Canadian Manufacturing

BC mine looked for Chinese workers at lower pay, union tells court

HD Mining also advertised specifically for workers who speak Mandarin, lawyer Charles Gordon said


VANCOUVER—A mining company that has hired hundreds of temporary workers from China for its northern B.C. coal mine advertised those jobs in Canada for $10 to $17 less than what is paid for similar work at a nearby mine, a lawyer representing two unions told a federal court judge.

HD Mining also advertised specifically for workers who speak Mandarin, Charles Gordon said in arguing for the unions’ interest in taking the decision to grant those permits to court.

“Bringing in up to 300 temporary foreign workers at wage rates considerably below what has been bargained by the trade unions at an immediately adjacent mine will invariably erode the union’s bargaining power, and thus its ability to negotiate better terms and conditions of employment for its members at that mine.”

Those jobs are not available to members, Gordon said.

“This directly affects the union as a union,” he argued.

There is also a public interest in the outcome of a review, Gordon said.

Permits have been granted under the federal Temporary Foreign Worker Program to between 200 and 300 Chinese workers to conduct preliminary work at HD Mining International Ltd.’s Murray River mine near Tumbler Ridge, B.C.

The company has said it was not able to find workers in Canada with the necessary specialized skills.

The unions want the court to examine hundreds of Labour Market Opinions rendered by the federal Human Resources and Skills Development, which concluded the jobs could not be filled by Canadian workers.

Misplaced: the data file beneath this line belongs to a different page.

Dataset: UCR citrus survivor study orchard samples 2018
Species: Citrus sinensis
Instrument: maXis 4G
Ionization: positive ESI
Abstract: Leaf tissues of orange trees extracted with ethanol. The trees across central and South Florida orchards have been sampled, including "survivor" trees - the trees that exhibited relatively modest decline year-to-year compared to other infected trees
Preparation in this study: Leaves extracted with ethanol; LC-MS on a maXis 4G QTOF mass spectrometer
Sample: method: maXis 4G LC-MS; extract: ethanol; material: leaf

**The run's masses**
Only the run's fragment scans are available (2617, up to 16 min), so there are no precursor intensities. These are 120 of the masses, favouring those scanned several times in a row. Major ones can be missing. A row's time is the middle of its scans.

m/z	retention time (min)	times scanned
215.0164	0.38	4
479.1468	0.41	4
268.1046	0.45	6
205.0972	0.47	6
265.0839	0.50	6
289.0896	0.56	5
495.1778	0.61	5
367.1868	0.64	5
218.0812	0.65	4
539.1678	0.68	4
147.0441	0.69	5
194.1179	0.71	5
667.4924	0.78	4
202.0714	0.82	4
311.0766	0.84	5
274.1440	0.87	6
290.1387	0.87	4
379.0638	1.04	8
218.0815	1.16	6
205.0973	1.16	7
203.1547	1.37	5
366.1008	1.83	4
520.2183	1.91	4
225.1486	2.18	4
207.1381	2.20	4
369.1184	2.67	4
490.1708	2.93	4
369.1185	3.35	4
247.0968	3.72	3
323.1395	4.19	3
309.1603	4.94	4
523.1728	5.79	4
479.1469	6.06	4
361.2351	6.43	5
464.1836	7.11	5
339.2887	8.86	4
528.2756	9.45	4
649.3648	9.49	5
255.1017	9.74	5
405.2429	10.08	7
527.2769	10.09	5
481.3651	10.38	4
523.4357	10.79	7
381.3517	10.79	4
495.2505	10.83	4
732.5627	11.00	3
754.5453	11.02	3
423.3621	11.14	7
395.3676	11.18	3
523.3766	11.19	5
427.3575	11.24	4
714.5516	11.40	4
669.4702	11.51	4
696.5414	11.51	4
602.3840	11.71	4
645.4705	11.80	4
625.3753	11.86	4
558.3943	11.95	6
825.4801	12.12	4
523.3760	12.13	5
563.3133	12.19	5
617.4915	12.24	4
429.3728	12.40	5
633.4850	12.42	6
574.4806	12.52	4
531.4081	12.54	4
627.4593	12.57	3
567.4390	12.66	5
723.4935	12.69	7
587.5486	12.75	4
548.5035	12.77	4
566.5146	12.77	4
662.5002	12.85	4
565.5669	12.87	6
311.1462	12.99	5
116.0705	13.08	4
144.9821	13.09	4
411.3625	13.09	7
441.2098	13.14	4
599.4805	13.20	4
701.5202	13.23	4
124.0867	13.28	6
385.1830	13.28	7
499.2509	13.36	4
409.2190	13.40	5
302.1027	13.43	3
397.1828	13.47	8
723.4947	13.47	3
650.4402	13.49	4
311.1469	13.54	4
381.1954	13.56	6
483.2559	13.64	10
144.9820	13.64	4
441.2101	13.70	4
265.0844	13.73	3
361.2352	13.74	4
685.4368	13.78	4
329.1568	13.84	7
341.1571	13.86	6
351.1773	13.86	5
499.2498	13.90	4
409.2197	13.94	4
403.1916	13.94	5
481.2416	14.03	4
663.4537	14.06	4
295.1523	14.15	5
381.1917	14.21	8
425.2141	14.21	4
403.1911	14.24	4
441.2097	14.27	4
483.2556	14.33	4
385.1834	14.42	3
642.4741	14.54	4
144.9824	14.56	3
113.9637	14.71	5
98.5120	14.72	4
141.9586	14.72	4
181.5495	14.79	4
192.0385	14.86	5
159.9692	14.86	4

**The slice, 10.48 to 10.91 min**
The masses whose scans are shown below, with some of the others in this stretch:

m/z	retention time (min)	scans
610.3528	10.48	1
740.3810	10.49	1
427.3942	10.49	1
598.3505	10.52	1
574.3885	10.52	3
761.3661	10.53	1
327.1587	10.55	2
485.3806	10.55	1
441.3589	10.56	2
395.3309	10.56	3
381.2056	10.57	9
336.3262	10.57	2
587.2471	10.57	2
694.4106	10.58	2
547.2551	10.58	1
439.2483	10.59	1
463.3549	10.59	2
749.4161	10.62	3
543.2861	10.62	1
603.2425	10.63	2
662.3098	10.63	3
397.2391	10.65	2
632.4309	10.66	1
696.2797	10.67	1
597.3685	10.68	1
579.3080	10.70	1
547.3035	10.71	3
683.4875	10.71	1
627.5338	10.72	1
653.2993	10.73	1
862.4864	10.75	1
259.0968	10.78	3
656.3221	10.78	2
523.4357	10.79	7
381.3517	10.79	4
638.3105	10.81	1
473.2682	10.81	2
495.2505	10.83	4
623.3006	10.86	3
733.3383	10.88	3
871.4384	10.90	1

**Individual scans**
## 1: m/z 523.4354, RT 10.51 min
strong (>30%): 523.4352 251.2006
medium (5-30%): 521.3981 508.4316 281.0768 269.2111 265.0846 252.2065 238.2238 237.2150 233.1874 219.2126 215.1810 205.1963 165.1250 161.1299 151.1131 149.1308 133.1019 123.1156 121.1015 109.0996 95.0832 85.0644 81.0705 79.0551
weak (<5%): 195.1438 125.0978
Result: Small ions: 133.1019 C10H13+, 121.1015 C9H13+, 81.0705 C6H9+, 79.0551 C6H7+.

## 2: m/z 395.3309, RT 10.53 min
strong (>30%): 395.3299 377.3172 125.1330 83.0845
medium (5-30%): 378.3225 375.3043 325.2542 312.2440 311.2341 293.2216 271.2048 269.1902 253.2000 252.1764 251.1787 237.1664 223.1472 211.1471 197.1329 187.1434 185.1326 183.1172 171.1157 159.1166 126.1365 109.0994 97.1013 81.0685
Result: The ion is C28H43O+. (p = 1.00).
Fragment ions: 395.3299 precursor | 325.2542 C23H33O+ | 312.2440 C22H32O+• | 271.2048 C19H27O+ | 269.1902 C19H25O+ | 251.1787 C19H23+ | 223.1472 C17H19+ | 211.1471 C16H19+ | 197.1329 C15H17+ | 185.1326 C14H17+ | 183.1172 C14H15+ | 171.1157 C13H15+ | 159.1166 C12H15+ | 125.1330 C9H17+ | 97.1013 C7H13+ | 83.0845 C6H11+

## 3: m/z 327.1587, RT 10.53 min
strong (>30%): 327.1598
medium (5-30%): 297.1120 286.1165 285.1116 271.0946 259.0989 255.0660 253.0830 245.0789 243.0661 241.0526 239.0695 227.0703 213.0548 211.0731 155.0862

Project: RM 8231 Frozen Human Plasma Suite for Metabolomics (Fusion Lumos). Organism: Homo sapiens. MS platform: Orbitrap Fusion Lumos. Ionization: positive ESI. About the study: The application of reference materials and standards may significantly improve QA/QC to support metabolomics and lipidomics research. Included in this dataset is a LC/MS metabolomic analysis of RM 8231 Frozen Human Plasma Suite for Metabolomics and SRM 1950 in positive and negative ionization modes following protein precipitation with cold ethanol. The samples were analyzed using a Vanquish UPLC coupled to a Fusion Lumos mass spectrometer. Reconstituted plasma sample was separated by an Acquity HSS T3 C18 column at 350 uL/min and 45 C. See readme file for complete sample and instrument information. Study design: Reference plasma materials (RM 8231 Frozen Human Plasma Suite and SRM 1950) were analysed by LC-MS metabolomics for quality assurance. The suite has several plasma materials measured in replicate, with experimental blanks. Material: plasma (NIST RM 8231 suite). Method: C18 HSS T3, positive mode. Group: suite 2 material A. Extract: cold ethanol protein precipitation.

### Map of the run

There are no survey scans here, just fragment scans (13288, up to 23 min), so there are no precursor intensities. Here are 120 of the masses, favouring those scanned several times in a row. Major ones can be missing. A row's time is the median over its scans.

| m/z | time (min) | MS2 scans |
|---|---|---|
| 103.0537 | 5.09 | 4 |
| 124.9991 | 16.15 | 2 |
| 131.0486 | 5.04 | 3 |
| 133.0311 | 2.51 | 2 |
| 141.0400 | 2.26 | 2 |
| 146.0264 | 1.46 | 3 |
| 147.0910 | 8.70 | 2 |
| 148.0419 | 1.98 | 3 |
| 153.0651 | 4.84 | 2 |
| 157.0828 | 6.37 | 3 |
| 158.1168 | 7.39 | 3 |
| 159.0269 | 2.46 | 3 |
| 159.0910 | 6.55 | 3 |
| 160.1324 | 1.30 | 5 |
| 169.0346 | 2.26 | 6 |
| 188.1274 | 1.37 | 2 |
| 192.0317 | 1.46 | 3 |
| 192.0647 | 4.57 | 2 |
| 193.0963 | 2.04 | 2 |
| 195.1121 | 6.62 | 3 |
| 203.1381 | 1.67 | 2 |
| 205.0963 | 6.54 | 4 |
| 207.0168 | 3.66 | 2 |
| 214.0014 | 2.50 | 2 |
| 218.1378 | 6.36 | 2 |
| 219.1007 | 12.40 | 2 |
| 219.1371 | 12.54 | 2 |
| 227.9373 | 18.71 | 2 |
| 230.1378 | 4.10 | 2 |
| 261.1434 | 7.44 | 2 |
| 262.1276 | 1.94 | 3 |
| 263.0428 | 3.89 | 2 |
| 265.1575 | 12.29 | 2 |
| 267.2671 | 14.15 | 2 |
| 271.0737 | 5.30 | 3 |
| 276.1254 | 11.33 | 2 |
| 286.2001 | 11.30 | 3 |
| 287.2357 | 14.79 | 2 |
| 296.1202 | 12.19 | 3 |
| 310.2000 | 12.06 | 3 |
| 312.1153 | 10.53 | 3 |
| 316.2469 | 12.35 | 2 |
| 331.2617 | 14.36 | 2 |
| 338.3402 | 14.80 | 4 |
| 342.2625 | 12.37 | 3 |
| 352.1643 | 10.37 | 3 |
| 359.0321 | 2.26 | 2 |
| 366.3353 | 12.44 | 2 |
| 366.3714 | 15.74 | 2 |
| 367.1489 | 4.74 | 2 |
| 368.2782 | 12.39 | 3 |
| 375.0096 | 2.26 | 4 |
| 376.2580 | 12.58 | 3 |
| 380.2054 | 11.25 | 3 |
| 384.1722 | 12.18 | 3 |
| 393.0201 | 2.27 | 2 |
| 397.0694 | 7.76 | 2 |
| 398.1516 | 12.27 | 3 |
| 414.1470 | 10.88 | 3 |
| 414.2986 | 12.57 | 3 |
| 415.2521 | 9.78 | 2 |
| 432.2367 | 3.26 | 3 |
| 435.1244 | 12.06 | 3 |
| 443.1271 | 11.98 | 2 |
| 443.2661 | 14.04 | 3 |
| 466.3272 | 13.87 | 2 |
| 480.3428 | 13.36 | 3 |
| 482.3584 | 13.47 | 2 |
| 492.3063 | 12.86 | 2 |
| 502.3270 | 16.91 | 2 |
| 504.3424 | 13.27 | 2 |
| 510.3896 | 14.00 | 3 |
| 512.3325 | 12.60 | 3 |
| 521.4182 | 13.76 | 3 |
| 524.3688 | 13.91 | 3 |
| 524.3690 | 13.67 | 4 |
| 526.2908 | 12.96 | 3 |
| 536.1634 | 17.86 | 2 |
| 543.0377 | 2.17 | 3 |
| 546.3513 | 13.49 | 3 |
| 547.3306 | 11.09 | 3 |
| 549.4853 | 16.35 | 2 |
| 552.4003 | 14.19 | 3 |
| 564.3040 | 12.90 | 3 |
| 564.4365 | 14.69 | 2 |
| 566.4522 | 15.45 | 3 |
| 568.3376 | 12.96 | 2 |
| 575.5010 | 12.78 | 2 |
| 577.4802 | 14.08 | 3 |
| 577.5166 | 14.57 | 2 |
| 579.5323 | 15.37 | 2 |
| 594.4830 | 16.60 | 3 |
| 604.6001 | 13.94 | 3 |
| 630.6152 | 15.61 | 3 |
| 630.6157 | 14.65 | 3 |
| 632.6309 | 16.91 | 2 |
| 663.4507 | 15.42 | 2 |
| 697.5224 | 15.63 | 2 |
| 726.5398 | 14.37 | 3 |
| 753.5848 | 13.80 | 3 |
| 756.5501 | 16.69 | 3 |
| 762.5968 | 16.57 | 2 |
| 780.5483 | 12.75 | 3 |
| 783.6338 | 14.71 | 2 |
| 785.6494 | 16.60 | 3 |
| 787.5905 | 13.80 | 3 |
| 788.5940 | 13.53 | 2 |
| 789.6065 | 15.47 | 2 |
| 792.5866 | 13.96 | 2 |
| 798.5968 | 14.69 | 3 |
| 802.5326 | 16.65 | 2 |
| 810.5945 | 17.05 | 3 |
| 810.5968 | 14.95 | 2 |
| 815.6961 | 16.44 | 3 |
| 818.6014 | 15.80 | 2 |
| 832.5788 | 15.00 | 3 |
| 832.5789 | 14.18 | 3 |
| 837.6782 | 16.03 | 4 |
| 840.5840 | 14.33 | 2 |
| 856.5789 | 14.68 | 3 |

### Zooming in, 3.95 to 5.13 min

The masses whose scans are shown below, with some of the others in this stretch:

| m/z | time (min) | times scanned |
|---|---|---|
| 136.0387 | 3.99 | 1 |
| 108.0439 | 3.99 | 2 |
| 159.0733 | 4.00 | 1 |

The Murray River mine is awaiting an environmental assessment and has not yet been approved.

An estimated 17 temporary workers have already arrived at the site, court heard, and another 60 are slated to arrive in mid-December.

The International Union of Operating Engineers Local 115 and the Construction and Specialized Workers Union Local 1611 want the court to declare the permits invalid and issue an injunction against any further permits for HD Mining until the court matter is resolved.

Lawyers for the Crown said the unions should not be granted standing in the case.

To do so would set a precedent that would open “floodgates” for labour and interest groups to pursue reviews of government decisions.

“That would be turning the entire judicial review process on its head,” Lorne Lachance, representing the federal Department of Justice, told the judge.

“Is the court to be used for fishing expeditions that go well beyond individual concerns?” asked Lachance.

“There’s fish in the lake,” Judge Douglas Campbell responded.

Even Human Resources Minister Diane Finley has said there may be problems in the process, the judge noted, referring to Finley’s announcement last week that concerns about the Murray River mine prompted a review of the entire foreign worker program.

“We need to see the process. We need to know what HD did,” Campbell said. “This was all done behind closed doors.”

The judge adjourned the case to Nov. 22 to give the two parties a chance to see if they can resolve the issue of standing by agreement.

HD Mining Ltd. is a partnership between China-based Huiyong Holding Group, which owns a 55 per cent stake, and Canadian Dehua International Mines Group Inc.

The B.C. government is looking into allegations recruiters in China asked potential applicants for fees, which is illegal under provincial law.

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